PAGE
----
“Texas is becoming leftist!”, said many political commentators, including this author.
Is Texas really becoming more Democratic and less conservative, thorough?
In the past few weeks, the Republican stronghold state has removed the permit requirement for carrying a concealed firearm and banned abortion after six weeks of pregnancy. Texas is the 18th state to allow for permitless concealed carry. Most of the other states that allow it have only recently adopted the ‘extreme gun rights’ law.
The new laws reflect increasing polarization in both red and blue states. And many leftists are promising to boycott Texas because of its conservatives laws. Some leftists want the federal government to send doctors into Texas by force in order to kill babies. Does that sound like one united country or two distinct peoples?
In the past few months, Florida has become much more conservative, going as far as banning mask mandates by localities and punishing big tech companies that curate content.
New York continues to legalize and encourage abortion while criminalizing firearms, conservatism, and economic freedom.
Progressive states are banning everything, including computers.
New Hampshire just banned late-term abortion, cut multiple taxes, increased school choice, and banned critical race theory and vaccine passports.
California continues to pass extremely progressive policies, such as legalizing hard drugs, further restricting guns and ammo, and getting softer on those who transmit HIV and or have sex with children.
Meanwhile, states like West Virginia are giving free guns to citizens who get the vaccine.
New Jersey, Connecticut, Massachusetts, and Illinois grow more progressive each day. Wyoming, South Dakota, Idaho, and Missouri grow more conservative.
The one common trend is this: States are increasingly polarizing either to the left or the right. Progressive states are moving towards radical leftist socialism, while right-wing states are moving towards libertarian minimalism. This spells trouble for the group that still clings to hope that ‘America’ can one day unite under one set of values.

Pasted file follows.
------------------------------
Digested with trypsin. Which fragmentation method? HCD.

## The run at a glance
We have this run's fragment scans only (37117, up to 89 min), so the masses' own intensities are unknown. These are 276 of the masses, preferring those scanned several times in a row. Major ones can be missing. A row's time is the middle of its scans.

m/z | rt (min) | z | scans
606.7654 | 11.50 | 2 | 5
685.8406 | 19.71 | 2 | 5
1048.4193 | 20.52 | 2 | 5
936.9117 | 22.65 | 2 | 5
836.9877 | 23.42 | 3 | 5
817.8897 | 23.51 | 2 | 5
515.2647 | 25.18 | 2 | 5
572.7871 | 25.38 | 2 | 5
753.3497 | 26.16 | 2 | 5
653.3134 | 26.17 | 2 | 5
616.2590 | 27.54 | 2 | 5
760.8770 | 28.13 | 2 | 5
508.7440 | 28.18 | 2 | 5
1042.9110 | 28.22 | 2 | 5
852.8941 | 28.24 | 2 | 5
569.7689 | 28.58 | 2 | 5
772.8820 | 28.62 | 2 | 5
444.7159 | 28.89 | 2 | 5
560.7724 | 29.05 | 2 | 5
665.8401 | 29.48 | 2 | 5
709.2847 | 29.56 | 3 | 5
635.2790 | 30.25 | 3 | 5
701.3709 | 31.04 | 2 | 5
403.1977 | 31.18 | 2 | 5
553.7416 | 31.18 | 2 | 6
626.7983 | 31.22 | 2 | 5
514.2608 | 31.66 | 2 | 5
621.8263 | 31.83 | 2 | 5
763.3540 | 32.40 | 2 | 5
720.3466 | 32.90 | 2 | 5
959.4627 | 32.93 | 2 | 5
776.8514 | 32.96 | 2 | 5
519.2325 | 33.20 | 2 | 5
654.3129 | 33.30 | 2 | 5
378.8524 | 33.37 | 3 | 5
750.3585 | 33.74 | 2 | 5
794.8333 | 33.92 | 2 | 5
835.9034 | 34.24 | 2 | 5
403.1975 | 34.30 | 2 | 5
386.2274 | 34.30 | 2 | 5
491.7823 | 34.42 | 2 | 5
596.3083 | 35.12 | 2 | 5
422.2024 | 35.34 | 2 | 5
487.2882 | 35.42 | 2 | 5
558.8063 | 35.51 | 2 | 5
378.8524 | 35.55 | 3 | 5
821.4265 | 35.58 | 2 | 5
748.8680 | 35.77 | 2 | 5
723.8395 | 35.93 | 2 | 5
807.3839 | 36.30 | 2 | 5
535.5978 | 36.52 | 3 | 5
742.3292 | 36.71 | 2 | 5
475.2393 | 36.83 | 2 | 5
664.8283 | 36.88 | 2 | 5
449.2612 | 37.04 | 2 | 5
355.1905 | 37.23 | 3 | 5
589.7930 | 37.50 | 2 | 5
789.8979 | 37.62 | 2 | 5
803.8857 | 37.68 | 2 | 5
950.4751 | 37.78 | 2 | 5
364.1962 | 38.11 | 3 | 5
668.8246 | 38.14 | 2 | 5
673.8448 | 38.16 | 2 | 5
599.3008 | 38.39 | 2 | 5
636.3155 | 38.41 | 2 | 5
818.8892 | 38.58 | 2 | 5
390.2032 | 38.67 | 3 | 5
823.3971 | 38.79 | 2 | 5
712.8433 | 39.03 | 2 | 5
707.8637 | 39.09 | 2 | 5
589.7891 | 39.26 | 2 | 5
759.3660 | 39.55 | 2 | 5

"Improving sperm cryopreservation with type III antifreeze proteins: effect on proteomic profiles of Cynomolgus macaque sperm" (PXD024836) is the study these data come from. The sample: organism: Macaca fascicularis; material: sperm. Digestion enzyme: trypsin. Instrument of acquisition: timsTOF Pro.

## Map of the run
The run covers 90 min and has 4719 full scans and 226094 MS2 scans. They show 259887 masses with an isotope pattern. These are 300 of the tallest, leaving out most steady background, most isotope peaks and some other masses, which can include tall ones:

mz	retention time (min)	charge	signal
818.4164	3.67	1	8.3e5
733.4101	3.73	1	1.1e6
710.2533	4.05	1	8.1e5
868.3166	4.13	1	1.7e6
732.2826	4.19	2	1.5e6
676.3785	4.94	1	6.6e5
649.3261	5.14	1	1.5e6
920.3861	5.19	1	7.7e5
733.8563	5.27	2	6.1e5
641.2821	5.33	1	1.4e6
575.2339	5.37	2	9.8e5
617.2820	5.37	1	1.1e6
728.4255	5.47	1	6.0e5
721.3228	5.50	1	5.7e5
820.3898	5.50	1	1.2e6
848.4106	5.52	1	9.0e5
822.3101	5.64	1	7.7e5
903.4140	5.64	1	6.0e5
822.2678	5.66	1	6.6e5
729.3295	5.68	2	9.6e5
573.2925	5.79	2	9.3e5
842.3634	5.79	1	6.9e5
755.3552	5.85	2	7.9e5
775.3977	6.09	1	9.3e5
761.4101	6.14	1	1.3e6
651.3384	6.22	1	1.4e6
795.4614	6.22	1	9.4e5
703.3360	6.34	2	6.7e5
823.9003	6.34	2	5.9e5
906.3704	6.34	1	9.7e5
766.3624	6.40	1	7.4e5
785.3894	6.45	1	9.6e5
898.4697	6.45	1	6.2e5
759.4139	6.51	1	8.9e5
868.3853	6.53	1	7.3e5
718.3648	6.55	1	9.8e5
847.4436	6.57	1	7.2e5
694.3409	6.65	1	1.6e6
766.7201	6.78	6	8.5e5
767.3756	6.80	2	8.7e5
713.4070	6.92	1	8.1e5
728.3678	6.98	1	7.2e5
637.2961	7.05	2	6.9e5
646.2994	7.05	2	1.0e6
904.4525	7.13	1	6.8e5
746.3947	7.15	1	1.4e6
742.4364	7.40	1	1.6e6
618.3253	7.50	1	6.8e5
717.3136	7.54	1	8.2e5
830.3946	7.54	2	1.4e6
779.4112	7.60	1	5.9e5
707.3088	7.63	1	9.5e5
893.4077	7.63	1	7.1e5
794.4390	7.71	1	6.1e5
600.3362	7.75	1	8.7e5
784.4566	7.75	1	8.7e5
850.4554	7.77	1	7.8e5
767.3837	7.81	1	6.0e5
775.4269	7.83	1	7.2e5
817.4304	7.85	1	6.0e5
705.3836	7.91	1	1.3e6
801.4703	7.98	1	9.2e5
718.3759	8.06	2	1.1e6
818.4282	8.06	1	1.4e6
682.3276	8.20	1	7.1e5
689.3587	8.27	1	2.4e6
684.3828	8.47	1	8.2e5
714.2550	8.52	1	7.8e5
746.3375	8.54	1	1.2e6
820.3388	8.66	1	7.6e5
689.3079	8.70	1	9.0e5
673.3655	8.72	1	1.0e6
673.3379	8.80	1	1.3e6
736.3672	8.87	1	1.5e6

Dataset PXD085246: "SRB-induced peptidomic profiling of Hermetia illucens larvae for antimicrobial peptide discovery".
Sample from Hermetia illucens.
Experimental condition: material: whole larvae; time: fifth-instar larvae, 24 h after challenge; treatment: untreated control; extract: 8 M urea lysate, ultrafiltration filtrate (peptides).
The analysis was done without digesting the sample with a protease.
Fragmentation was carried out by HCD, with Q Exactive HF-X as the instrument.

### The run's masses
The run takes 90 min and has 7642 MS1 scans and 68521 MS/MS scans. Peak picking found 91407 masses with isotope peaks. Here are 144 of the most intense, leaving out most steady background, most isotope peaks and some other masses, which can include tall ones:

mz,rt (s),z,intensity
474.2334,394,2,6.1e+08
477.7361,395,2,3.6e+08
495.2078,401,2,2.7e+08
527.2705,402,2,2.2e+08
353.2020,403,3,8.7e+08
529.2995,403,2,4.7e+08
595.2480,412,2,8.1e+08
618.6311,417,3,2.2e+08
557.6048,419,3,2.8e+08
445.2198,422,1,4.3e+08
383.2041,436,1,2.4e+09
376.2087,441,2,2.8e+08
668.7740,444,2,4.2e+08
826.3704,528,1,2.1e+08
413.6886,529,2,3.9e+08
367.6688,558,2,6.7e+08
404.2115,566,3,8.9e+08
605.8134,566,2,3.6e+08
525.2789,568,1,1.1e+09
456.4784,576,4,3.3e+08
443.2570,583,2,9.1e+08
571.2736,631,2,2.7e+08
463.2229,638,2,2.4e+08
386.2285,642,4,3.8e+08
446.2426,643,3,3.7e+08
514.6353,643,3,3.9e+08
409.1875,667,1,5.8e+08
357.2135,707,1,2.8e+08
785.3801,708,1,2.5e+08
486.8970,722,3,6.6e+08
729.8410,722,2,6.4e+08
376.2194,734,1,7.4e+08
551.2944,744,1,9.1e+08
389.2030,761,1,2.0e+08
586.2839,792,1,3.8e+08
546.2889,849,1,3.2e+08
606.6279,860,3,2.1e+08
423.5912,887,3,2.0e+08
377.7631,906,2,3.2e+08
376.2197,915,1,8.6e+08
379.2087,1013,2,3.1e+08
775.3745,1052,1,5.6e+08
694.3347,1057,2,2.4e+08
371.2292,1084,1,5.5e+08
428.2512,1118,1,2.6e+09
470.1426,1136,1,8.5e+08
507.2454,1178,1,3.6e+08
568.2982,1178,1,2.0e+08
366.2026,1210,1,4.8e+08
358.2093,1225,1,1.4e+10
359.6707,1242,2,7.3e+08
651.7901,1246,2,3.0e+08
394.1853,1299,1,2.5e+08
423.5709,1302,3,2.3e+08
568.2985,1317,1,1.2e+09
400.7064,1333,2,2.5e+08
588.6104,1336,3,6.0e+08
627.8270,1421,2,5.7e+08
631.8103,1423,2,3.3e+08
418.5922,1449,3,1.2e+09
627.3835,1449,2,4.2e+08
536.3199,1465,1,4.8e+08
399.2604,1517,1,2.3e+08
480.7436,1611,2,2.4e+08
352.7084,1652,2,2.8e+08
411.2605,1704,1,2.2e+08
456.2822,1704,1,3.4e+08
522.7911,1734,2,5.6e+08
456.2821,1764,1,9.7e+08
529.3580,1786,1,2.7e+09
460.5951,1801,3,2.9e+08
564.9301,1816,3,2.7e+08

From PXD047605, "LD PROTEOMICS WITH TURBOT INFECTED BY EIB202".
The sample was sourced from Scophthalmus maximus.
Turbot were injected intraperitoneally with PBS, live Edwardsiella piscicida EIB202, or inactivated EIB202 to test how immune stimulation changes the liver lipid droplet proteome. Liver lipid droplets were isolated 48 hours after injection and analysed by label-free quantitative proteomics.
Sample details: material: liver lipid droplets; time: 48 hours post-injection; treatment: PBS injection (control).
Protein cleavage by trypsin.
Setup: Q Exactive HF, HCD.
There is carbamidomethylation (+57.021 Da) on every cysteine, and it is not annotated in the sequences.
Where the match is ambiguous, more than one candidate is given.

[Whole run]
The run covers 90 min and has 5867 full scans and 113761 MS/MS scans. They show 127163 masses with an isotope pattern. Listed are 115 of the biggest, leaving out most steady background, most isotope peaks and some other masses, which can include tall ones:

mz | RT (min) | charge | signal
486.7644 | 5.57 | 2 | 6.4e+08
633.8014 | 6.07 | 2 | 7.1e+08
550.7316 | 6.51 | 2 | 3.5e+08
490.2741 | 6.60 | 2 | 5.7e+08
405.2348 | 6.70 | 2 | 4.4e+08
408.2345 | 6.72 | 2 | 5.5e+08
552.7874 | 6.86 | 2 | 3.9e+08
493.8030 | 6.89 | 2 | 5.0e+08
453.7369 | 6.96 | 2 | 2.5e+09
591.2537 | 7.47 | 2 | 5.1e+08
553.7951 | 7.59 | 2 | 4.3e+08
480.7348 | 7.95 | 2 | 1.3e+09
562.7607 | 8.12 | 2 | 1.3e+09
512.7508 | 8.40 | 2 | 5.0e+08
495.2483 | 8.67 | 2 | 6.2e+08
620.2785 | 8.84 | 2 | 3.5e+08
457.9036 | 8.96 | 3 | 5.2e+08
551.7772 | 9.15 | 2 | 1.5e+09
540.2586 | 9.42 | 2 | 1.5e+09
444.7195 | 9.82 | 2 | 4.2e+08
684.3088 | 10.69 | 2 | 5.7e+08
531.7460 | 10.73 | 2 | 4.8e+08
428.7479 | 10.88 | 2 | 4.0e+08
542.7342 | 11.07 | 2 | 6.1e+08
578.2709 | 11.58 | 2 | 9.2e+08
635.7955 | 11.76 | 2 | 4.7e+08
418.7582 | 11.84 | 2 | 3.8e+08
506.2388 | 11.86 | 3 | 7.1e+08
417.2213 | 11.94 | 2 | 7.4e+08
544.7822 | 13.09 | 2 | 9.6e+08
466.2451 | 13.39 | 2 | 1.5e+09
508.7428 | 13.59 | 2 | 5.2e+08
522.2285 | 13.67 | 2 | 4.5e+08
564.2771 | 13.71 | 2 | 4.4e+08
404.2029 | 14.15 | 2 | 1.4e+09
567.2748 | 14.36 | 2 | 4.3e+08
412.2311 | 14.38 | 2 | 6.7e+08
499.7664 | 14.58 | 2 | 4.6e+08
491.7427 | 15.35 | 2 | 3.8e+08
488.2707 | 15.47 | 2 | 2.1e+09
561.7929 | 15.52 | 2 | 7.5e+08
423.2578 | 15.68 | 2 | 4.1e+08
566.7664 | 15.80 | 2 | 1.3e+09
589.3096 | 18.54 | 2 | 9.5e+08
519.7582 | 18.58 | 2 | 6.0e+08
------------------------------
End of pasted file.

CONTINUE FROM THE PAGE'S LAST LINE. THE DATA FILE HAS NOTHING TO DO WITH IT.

Though they are diminishing in numbers, at least a few million people (including most politicians) still believe that every one of the 330 million individuals in the united states will one day agree with each other and become one united nation. Will everyone suddenly support abortion? Absolutely not. Will everyone support pre-born life? Absolutely not. Will everyone support gun rights? No. Will everyone support the prohibition of guns? Definitely not. The list goes on. The uncomfortable truth is that the united states are totally divided either 50/50 or 45/45/10, depending on the particular issue. Those who have faith that God will unite everyone are not thinking realistically; they are hoping for an impossible miracle to occur.
How could people who hold polar opposite values share one country? If one group believes a baby is a life and the other group believes that killing babies is sacrosanct, how could they coexist?
Pragmatically, the increasing polarization will continue to make it very clear that there is only one solution: Make America states again.